In order to avoid saturating the plant with too many nutrients, only feed them half of what the bag calls for. Remember that all plants require consistent fertilizer throughout their blossoming stages.

During this period, Kalanchoes consider it to be late winter and the beginning of the next spring. Remember to give your Kalanchoe a feeding at least twice a month throughout the appropriate seasons. Additionally, be sure to use good potting soil.

Fluctuating Temperatures

The arid, low-humidity environments where the kalanchoe plant first appeared are ideal for its growth and development. The simple fact is that Kalanchoe plants don’t thrive in situations where those requirements aren’t satisfied.

It’s not healthy for your Kalanchoe if you leave it in the cold all the time. Curling leaves are a symptom, but black patches and gray mold will soon follow.

Kalanchoe prefers somewhat shaded locations that do not receive direct sunlight, however this does not indicate that it will flourish in damp or chilly spots. Kalanchoes thrive at temperatures between 32 and 95 degrees Fahrenheit.

On extremely hot days, sprinkle the leaves of your Kalanchoe with water. Also, a damp cloth can be used to clean them. While not strictly necessary, this does assist maintain the Kalanchoe’s glossy look.

Humidity levels that are Low

As we’ve already established, high humidity is ideal for a Kalanchoe’s growth. Kalanchoe can’t adjust to new environments because it evolved in arid regions.

The worst season for a Kalanchoe, for example, is winter. Its leaves curl as a result of the combined effects of low humidity and cold temperatures. Even when kept indoors, Kalanchoes shouldn’t be placed near radiators or other sources of direct heat.

This is especially true during the warmer months when air conditioning is in widespread usage. A Kalanchoe will thrive in the sunshine and heavy humidity outside during those periods.

As a general rule of thumb, keep your Kalanchoe away from drafty vents, heaters, and radiators as much as possible. To sum up, the leaves shouldn’t be exposed to any air at all.


Your plant has turned into a pest breeding habitat if any of the preceding circumstances hold true. A Kalanchoe insect infestation can be caused by, among other things, inadequate air circulation, underwatering, and inconsistent cleaning.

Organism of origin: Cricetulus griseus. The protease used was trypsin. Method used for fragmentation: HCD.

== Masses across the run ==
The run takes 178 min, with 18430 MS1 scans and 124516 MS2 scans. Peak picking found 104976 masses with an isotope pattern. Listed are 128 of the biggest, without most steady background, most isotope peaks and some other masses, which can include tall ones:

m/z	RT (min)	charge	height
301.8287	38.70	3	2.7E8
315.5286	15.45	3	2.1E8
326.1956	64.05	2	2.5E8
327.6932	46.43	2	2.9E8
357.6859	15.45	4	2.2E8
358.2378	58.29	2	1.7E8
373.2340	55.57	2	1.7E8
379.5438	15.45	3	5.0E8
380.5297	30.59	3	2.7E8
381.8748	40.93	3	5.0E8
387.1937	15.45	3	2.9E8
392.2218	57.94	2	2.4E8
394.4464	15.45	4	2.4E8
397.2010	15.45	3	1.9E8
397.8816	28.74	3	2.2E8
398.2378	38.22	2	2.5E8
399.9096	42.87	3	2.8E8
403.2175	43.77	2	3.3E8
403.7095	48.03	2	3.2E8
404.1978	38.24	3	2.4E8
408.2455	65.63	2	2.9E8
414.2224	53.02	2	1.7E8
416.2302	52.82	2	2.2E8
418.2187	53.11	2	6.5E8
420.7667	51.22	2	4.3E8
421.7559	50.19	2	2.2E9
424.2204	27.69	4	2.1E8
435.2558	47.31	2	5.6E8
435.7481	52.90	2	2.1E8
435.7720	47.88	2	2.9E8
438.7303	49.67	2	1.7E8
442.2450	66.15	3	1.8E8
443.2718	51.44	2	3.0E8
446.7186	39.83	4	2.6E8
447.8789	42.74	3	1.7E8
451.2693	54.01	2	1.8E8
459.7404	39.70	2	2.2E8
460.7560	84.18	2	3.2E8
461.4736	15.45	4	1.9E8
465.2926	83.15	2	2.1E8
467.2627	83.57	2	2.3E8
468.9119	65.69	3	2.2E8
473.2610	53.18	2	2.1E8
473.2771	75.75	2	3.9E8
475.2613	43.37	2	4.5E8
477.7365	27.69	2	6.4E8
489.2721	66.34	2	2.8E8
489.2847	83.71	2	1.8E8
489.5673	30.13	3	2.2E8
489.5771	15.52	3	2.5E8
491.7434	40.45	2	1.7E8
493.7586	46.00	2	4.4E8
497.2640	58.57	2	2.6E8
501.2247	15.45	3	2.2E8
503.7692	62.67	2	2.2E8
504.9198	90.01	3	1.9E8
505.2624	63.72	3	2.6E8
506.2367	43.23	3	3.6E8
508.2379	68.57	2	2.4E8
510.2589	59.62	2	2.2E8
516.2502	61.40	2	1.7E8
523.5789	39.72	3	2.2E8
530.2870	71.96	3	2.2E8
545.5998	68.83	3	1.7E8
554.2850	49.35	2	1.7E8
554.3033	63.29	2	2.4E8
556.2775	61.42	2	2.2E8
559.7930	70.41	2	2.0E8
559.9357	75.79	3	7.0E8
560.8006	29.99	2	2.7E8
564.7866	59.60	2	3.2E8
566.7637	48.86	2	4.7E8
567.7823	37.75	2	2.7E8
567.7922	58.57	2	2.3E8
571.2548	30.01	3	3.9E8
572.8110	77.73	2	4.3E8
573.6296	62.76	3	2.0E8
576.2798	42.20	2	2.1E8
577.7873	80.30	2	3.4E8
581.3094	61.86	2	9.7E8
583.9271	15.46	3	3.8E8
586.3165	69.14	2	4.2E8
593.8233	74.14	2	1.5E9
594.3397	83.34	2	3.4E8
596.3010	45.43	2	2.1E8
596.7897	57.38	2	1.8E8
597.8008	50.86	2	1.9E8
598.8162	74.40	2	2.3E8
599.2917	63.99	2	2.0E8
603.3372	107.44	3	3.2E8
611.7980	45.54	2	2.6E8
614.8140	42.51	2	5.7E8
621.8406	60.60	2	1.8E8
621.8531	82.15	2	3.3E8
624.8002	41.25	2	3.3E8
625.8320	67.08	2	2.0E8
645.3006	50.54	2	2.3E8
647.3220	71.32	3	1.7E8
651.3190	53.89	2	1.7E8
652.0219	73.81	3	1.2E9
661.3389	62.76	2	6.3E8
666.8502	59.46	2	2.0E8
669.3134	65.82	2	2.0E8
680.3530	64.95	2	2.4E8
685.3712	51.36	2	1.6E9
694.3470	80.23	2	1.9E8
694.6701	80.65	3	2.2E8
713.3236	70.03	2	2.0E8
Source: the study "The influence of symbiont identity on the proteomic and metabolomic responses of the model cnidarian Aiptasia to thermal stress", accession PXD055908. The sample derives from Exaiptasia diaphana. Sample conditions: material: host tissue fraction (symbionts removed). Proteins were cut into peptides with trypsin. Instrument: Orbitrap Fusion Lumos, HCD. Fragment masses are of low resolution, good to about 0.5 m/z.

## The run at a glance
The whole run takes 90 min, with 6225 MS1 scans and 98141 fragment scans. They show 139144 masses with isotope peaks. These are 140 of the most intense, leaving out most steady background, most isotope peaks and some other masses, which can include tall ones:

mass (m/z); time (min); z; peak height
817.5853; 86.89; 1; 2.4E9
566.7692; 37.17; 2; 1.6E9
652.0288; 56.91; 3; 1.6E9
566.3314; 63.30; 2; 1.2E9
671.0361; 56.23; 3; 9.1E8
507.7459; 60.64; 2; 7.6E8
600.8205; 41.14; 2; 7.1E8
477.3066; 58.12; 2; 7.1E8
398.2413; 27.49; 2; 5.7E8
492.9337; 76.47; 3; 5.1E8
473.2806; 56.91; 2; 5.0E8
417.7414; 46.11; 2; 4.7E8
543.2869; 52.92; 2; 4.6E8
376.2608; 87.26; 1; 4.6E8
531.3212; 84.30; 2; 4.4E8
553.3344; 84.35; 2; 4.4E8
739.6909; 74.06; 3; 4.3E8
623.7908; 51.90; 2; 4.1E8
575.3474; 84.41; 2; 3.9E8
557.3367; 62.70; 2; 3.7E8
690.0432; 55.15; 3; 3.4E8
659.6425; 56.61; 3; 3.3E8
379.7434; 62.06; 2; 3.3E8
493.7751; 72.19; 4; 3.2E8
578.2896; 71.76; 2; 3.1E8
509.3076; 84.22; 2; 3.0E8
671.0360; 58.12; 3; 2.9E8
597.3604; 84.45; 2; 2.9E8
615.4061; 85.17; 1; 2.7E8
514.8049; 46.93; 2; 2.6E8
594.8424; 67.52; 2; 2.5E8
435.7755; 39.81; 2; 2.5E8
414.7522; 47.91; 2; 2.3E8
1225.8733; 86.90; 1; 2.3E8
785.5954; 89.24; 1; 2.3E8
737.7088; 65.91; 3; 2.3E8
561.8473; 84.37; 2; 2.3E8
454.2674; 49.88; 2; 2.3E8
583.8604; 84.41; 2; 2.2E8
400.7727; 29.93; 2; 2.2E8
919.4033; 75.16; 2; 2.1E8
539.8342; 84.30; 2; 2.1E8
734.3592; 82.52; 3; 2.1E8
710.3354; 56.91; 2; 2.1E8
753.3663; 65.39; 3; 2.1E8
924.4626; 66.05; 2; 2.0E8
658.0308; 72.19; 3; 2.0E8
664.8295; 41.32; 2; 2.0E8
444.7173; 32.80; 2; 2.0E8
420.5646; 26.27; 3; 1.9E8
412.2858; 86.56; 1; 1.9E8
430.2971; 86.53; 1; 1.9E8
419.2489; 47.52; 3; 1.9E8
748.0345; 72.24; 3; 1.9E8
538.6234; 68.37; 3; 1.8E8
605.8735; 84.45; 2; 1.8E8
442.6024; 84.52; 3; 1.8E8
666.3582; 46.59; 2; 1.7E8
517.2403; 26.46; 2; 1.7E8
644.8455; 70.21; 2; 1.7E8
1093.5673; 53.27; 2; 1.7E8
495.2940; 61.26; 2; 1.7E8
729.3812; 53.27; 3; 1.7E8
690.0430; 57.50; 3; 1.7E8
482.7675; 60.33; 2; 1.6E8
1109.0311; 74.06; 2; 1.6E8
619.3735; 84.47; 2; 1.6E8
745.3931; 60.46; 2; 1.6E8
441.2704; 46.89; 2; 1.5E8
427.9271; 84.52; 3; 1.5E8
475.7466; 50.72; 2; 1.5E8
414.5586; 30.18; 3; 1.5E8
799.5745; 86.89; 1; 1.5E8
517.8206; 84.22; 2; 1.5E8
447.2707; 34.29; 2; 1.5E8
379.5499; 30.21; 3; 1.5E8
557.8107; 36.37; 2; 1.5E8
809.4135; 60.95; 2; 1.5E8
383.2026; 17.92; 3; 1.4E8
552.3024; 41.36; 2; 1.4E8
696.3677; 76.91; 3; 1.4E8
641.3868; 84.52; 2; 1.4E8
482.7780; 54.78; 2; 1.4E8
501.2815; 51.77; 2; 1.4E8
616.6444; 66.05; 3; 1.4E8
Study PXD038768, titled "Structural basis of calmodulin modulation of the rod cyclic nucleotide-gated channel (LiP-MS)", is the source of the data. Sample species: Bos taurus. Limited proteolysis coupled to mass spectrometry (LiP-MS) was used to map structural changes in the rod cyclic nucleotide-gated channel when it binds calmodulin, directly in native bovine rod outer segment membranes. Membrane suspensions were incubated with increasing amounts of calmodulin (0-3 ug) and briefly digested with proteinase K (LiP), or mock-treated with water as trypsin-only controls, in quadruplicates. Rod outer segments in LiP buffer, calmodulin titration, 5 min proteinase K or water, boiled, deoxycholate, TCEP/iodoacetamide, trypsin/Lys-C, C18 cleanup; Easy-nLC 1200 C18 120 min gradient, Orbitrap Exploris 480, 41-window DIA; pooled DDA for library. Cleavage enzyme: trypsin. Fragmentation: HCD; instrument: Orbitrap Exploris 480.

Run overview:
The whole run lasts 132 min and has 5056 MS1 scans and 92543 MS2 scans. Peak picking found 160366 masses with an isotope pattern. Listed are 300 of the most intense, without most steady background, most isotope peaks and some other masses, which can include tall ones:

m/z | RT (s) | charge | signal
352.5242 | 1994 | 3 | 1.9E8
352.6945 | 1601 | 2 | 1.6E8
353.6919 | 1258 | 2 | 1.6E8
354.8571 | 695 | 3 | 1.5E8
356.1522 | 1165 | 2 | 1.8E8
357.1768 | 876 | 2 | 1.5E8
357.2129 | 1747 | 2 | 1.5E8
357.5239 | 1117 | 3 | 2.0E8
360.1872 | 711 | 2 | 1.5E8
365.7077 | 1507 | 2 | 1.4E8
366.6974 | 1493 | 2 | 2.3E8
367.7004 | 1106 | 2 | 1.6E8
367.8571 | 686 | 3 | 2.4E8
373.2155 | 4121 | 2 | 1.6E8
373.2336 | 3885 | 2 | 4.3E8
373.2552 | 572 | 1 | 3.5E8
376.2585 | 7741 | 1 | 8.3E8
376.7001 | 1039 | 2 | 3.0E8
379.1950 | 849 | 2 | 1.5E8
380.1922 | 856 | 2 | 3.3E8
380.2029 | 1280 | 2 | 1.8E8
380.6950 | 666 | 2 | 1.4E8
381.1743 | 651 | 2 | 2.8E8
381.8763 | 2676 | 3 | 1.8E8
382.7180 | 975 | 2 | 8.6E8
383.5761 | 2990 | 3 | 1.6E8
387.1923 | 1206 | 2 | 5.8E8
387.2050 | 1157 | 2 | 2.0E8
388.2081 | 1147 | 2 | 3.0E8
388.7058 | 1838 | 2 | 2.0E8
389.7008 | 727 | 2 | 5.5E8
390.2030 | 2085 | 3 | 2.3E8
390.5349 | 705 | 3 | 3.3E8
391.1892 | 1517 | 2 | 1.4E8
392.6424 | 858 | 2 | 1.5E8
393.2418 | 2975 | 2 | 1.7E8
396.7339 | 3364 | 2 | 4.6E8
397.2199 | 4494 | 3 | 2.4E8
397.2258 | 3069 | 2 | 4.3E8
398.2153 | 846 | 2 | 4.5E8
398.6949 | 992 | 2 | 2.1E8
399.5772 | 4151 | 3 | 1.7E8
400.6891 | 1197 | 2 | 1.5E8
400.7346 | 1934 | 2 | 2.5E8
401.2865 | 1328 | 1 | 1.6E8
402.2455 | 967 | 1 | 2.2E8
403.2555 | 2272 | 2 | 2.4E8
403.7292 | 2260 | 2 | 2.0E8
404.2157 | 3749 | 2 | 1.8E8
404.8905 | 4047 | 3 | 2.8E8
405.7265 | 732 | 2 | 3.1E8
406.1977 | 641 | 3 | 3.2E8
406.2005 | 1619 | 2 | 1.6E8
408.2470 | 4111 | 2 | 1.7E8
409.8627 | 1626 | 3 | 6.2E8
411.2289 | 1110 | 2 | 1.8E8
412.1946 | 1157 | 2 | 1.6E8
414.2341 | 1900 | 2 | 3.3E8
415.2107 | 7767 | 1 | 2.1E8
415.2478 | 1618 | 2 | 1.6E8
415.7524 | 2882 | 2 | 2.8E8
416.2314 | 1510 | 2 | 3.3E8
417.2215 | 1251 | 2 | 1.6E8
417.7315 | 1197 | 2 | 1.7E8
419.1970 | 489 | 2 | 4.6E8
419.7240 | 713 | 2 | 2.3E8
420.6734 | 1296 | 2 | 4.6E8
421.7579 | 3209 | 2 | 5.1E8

The leaves will simply curl, droop, and eventually fall off as a result of this. However, Mealybugs, Whiteflies, Aphids, and Red Spider Mites are among the most prevalent pests that attack a Kalanchoe. As a rule, these bugs congregate near the plant’s leaves or its base to feed on its juices.

Leaves will develop mold patches and get darkened if these insects aren’t dealt with. Because of this, the Kalanchoe will perish. Using a natural, DIY pesticide is the most effective method of elimination.

The Best Way to Fix Curled Kalanchoe Leaves

Taking care of everything we discussed above can seem impossible now. The good news is that fixing the problem of curled Kalanchoe leaves doesn’t take a lot of time or effort.

We’ll show you how simple it is to take care of your Kalanchoe by sharing some of our best practices for nurturing this stunning plant.

Plants should be replanted as needed

At least once a year, preferably in the spring before the flowering season begins, you should repot your plants. In general, all you need is a suitable container and dirt to get started.

Kalanchoes may need repotting if their leaves begin to curl or the soil around their roots dries up completely. If the container you’re using has a drainage hole, you may simply swap out the old soil with a new batch of potting mix.

Soil should be appropriate for Kalanchoe planting. If you’re worried that your plant is getting too much fertilizer, repotting is another excellent option to consider. You may wait at least six months before fertilizer is needed again after repotting.

Regularly water your plants

It takes a lot of practice to get the hang of watering a Crassulaceae plant. When you water your Kalanchoe for the first few times, it’s typical for the leaves to curl because of your mistakes.

You may trust the fingertip rule of thumb. Watering requirements are determined by inspecting the top inch of soil (about the size of a fingertip). Don’t water right now if the ground is already damp.

Keep in mind that the frequency with which you water Kalanchoe will change depending on the season. As an example, if the temperature is high, the soil will dry up more quickly and require more watering.


If the leaves on your Kalanchoe plant begin to curl, it’s a warning indication that your plant needs attention.

Infrequent watering and poor conditions in the plant’s environment are the most prominent causes of this problem. Other possible reasons include overfertilizing the Kalanchoe, planting it in the incorrect container, or using the wrong soil.

The good news is that you can stop the Kalanchoe leaves from curling by taking the necessary precautions.